© 2017 by Kick The Concrete

NWAVEVO

Ill vs. Real

Lil Raskull

The other day I was honored to sit in a think tank of gifted young men and minds. Present was myself and one of the founders of Kick The Concrete, Corey Paul. The discussion was about some of the ills that plague the black communities. One of the members listed rap music as being one of the causes. Corey and myself had similar views disagreeing with this interjection. Personally I believe rhythm and poetry was a gift to young black men. Now I’m not naïve to all the negativity concerning the artform. But my first introduction to rap music was one of enlightenment. To me, rap, which would later become one of the cornerstones of the hip hop culture, was a source of news. It was a way for a young artist, who was not necessarily considered a singer, to express what they saw and encountered during the course of their everyday lives. Most of these artists were from areas in cities and towns that are classified as being underprivileged, or poor. There is no ill in that, I thought. However, I am aware if an artist is giftedly influential, and has chosen to glorify the crime, drug abuse, and violence they witness, it can have a luring effect. Glorification of the street ills could, and has, influenced impressionable minds that there is some kind of reward for being a part of the unfortunate world Corey and I grew up in. So here’s the debate. Is hip hop guilty of showcasing what is ill? Or what is real?

 

Hip hop music was here long before the internet. This means without reading the newspaper, or other written articles, the only way to discover how men and women from the East or West Coast dealt with the ills of their neighborhood was to listen to a hip hop artist put it in a song. Being from Houston, Texas (the third coast), I found it interesting and refreshing to hear the similarities and differences found in N.W.A’s Straight Outta Compton album. Or to hear Eric B. and Rakim's Paid in Full gave me a taste of how New York MCs view and overcame their surroundings. I admit my mind was impressionable back then. However, my introduction to these artists and many, many more who came before them did not influence me to be a part of their world. I did not take their description of their neighborhood, which I am sure was accurate, as invitation to join an ill and poisonous society.

 

Now I confess I am not the standard for the ghetto kid’s mind. I probably do not represent the average unprivileged kid from the hood. But I am one of them. I do realize the more gifted a hip hop artist is, the more he or she is able to paint a vivid image through words of what they witnessed, or even created through fables. But I wouldn’t put the entire responsibility on how their messages are received on them, the creators. People are paid to be good at what they do. This breeds competition, which in turns breeds more creativity. Society as a whole is responsible for what it accepts. So if ill content is supported first through budgets to produce, then through consumption, the blame for plaguing a community is a shared one. One which the lead blame should fall on those who profit first from it. Often we attack problems from the bottom up, when they should be attacked from the top first. This approach would ultimately dry out the bottom. For instance, if no one was profiting from cigarettes, then there would be no one willing to supply them. And as a result, there would be no cigarette butts found on the street corners. Rappers continue to make negative oriented music because they profit from it. But they are being paid by someone who is profiting from it first. So there is your root cause, greed. There was a time when rap was positive. There was a time when MCs avoided using curse words because they wanted to be heard, lest known for glorifying crime, drug selling, and abuse. The question I would ask is, “What happened to the people willing to produce and promote these kinds of artists?” They come from the same hoods, projects, and ghettoes of the ones we are accusing of plaguing the communities.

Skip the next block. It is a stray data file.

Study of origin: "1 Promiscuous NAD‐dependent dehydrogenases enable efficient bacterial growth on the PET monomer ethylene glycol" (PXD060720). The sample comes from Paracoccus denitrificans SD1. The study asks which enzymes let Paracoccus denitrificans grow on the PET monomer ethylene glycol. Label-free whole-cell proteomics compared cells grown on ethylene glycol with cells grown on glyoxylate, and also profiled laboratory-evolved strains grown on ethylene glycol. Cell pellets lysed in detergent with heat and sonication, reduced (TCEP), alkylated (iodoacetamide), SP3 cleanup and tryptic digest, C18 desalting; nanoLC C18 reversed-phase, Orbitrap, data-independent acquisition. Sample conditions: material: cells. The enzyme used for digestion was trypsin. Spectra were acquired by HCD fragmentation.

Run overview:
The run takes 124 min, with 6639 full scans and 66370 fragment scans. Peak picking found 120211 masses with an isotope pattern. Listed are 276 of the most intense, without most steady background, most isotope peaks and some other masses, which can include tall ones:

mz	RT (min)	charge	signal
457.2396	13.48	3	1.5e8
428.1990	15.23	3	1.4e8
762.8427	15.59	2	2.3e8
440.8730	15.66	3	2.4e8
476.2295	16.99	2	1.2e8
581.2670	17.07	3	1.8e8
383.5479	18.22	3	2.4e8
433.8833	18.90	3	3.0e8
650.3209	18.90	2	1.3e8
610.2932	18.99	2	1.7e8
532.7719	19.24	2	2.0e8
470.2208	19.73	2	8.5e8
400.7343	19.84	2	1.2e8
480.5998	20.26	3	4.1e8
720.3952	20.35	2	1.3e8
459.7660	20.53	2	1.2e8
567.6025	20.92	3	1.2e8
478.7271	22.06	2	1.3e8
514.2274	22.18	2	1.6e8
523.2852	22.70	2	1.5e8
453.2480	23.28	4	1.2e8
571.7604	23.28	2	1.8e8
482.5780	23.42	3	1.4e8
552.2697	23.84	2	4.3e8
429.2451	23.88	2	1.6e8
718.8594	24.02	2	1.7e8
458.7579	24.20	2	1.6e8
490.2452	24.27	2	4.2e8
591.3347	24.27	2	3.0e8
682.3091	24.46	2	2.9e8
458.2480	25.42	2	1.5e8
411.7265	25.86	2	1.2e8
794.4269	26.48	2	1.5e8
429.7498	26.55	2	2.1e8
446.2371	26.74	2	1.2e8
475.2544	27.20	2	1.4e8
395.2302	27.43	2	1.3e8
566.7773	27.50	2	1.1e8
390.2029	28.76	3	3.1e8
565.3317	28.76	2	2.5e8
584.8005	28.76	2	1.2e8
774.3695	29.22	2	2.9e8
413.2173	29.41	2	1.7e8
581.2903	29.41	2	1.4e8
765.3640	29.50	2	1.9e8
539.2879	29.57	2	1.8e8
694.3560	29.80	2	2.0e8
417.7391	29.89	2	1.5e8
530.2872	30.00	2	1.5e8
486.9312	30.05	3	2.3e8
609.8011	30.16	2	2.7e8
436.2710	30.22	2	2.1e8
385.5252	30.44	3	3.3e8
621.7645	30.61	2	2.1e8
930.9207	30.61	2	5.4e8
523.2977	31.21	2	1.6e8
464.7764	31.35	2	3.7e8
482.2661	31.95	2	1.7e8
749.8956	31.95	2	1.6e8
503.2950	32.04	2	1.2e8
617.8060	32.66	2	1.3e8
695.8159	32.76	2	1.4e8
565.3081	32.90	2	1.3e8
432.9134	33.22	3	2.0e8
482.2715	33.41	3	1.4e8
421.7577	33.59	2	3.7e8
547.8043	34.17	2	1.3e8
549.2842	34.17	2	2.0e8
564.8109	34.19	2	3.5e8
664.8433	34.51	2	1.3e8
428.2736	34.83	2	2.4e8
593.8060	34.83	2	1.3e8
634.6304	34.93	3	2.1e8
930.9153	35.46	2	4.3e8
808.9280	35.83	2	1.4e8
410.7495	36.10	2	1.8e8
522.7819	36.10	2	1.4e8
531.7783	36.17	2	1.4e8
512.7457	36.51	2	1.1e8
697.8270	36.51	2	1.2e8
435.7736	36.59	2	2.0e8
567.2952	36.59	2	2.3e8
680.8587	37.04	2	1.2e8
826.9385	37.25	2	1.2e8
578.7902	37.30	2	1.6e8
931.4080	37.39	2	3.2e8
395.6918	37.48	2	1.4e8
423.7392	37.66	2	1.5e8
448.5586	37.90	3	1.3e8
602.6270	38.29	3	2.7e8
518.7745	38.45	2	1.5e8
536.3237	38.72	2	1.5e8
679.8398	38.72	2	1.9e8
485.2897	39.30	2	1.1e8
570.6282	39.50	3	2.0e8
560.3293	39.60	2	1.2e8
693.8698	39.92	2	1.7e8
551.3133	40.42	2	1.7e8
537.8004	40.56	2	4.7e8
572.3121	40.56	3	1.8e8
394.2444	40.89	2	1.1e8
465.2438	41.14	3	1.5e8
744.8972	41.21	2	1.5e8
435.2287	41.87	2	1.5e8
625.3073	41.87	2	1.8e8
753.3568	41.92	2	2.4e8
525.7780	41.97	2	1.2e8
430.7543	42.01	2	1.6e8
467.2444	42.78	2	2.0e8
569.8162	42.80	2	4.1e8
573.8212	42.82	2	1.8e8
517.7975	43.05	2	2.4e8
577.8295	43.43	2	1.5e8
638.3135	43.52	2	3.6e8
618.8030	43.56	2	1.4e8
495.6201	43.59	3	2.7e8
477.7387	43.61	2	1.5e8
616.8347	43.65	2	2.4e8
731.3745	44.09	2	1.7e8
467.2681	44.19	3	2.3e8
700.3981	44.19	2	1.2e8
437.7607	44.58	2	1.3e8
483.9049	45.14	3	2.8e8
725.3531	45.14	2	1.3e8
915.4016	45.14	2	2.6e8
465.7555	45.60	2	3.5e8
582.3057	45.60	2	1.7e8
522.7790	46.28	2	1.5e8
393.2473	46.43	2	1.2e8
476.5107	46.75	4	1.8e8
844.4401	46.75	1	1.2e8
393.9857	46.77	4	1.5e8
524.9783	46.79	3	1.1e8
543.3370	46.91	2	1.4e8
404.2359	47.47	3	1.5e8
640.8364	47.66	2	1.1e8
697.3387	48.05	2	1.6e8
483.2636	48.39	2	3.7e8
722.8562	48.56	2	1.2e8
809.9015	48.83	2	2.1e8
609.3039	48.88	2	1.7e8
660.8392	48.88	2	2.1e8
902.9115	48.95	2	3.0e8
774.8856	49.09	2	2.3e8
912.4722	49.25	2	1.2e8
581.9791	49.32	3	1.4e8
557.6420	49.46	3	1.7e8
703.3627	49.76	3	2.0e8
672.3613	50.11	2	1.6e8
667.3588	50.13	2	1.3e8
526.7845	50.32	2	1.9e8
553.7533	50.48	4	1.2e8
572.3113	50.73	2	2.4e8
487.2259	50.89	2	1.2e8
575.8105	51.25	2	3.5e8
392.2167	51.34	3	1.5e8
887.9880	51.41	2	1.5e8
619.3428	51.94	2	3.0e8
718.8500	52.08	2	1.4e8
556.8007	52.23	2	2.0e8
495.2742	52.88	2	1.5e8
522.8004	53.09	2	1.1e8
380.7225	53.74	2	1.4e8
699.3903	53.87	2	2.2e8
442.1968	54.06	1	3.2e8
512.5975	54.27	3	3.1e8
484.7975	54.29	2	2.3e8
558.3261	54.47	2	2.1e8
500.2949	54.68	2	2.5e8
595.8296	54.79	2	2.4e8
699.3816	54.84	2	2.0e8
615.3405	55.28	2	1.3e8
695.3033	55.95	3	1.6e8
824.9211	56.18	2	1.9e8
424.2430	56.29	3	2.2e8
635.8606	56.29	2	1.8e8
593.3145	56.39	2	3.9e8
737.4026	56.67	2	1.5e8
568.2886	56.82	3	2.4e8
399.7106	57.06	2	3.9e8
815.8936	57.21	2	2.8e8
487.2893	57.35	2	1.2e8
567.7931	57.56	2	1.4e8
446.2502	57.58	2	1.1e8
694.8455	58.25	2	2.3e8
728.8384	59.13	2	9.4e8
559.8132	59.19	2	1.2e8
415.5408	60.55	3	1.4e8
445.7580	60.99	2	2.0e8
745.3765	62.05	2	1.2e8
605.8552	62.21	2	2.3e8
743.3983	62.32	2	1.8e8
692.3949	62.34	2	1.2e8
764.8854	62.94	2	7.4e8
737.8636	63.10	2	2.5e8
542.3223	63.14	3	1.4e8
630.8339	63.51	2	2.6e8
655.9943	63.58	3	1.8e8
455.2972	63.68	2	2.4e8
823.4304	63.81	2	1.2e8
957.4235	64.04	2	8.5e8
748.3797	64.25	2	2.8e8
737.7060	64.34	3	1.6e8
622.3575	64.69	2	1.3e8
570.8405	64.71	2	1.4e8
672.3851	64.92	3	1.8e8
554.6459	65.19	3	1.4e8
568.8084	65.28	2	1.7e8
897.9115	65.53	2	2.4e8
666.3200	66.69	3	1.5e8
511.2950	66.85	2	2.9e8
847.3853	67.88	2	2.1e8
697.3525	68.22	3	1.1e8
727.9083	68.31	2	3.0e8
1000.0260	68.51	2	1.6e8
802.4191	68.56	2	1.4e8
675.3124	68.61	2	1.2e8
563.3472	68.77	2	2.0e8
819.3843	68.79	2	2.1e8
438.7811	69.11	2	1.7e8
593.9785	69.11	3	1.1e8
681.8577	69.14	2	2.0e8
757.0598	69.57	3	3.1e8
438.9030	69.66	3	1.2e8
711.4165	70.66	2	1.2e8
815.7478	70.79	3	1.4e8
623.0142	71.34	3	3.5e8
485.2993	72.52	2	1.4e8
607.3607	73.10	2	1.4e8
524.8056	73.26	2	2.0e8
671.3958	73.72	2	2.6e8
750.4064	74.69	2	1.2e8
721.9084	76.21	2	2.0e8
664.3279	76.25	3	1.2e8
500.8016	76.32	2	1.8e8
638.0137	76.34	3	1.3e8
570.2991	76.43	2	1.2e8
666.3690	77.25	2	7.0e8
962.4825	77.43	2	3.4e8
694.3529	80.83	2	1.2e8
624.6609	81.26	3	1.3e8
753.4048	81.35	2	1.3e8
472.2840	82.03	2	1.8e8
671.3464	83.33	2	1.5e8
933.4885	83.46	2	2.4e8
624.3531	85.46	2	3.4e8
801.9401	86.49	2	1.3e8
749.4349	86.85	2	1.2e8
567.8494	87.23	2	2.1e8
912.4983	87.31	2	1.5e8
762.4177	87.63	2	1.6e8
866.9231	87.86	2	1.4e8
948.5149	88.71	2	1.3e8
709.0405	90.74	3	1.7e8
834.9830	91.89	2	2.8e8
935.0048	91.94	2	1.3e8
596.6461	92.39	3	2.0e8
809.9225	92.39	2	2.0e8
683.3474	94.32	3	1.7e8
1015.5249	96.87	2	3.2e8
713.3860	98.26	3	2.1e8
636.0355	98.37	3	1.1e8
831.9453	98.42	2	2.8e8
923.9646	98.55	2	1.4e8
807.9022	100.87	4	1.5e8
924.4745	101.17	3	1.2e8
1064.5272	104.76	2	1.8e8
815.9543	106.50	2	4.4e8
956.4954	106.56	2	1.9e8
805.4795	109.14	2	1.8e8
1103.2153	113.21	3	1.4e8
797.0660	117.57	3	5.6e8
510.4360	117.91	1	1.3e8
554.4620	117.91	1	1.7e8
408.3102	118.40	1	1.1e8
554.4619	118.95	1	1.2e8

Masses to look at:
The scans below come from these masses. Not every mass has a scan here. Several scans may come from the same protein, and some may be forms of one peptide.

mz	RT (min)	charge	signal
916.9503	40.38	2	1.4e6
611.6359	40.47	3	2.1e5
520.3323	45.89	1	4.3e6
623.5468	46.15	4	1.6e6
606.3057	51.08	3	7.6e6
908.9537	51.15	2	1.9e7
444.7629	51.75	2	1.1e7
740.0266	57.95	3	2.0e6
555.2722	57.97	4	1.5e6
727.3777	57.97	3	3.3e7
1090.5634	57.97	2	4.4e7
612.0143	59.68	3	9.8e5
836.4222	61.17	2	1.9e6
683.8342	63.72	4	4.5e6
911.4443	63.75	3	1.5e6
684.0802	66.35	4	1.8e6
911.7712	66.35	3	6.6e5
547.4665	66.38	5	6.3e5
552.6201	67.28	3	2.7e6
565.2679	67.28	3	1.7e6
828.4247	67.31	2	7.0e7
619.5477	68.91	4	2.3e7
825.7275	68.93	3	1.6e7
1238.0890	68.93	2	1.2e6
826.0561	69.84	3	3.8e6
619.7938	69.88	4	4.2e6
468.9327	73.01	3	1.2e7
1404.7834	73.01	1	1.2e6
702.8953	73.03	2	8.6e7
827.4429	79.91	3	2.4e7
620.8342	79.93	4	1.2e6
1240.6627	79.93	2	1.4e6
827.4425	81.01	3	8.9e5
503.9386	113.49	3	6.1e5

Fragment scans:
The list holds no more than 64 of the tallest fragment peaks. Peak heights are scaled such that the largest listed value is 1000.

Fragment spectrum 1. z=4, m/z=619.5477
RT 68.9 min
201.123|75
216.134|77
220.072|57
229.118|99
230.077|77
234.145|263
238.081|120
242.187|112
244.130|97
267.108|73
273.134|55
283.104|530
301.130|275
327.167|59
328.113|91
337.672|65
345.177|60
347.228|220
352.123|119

The truth is the ills are what’s real in the hood. But there are also many, many virtues. Artists should take responsibility in properly projecting them both. Yet, the same way the rappers need to step up to the mic, so should the profiteers and media. Truth and realness should be rewarded, and that which is broken should get attention. Until these things are properly acted upon, don’t blame it on the music.

Corey Paul

Delbert R. Harris, known to the hip hop world as “RAS” aka “Lil Raskull,” is one of the pioneers for the Houston hip hop scene. He got his start in the early '90s and has sold in the hundreds of thousands of records. RAS recently has ventured out into other business endeavors, but he still stays current on hip hop culture and politics.

Kayla Sloan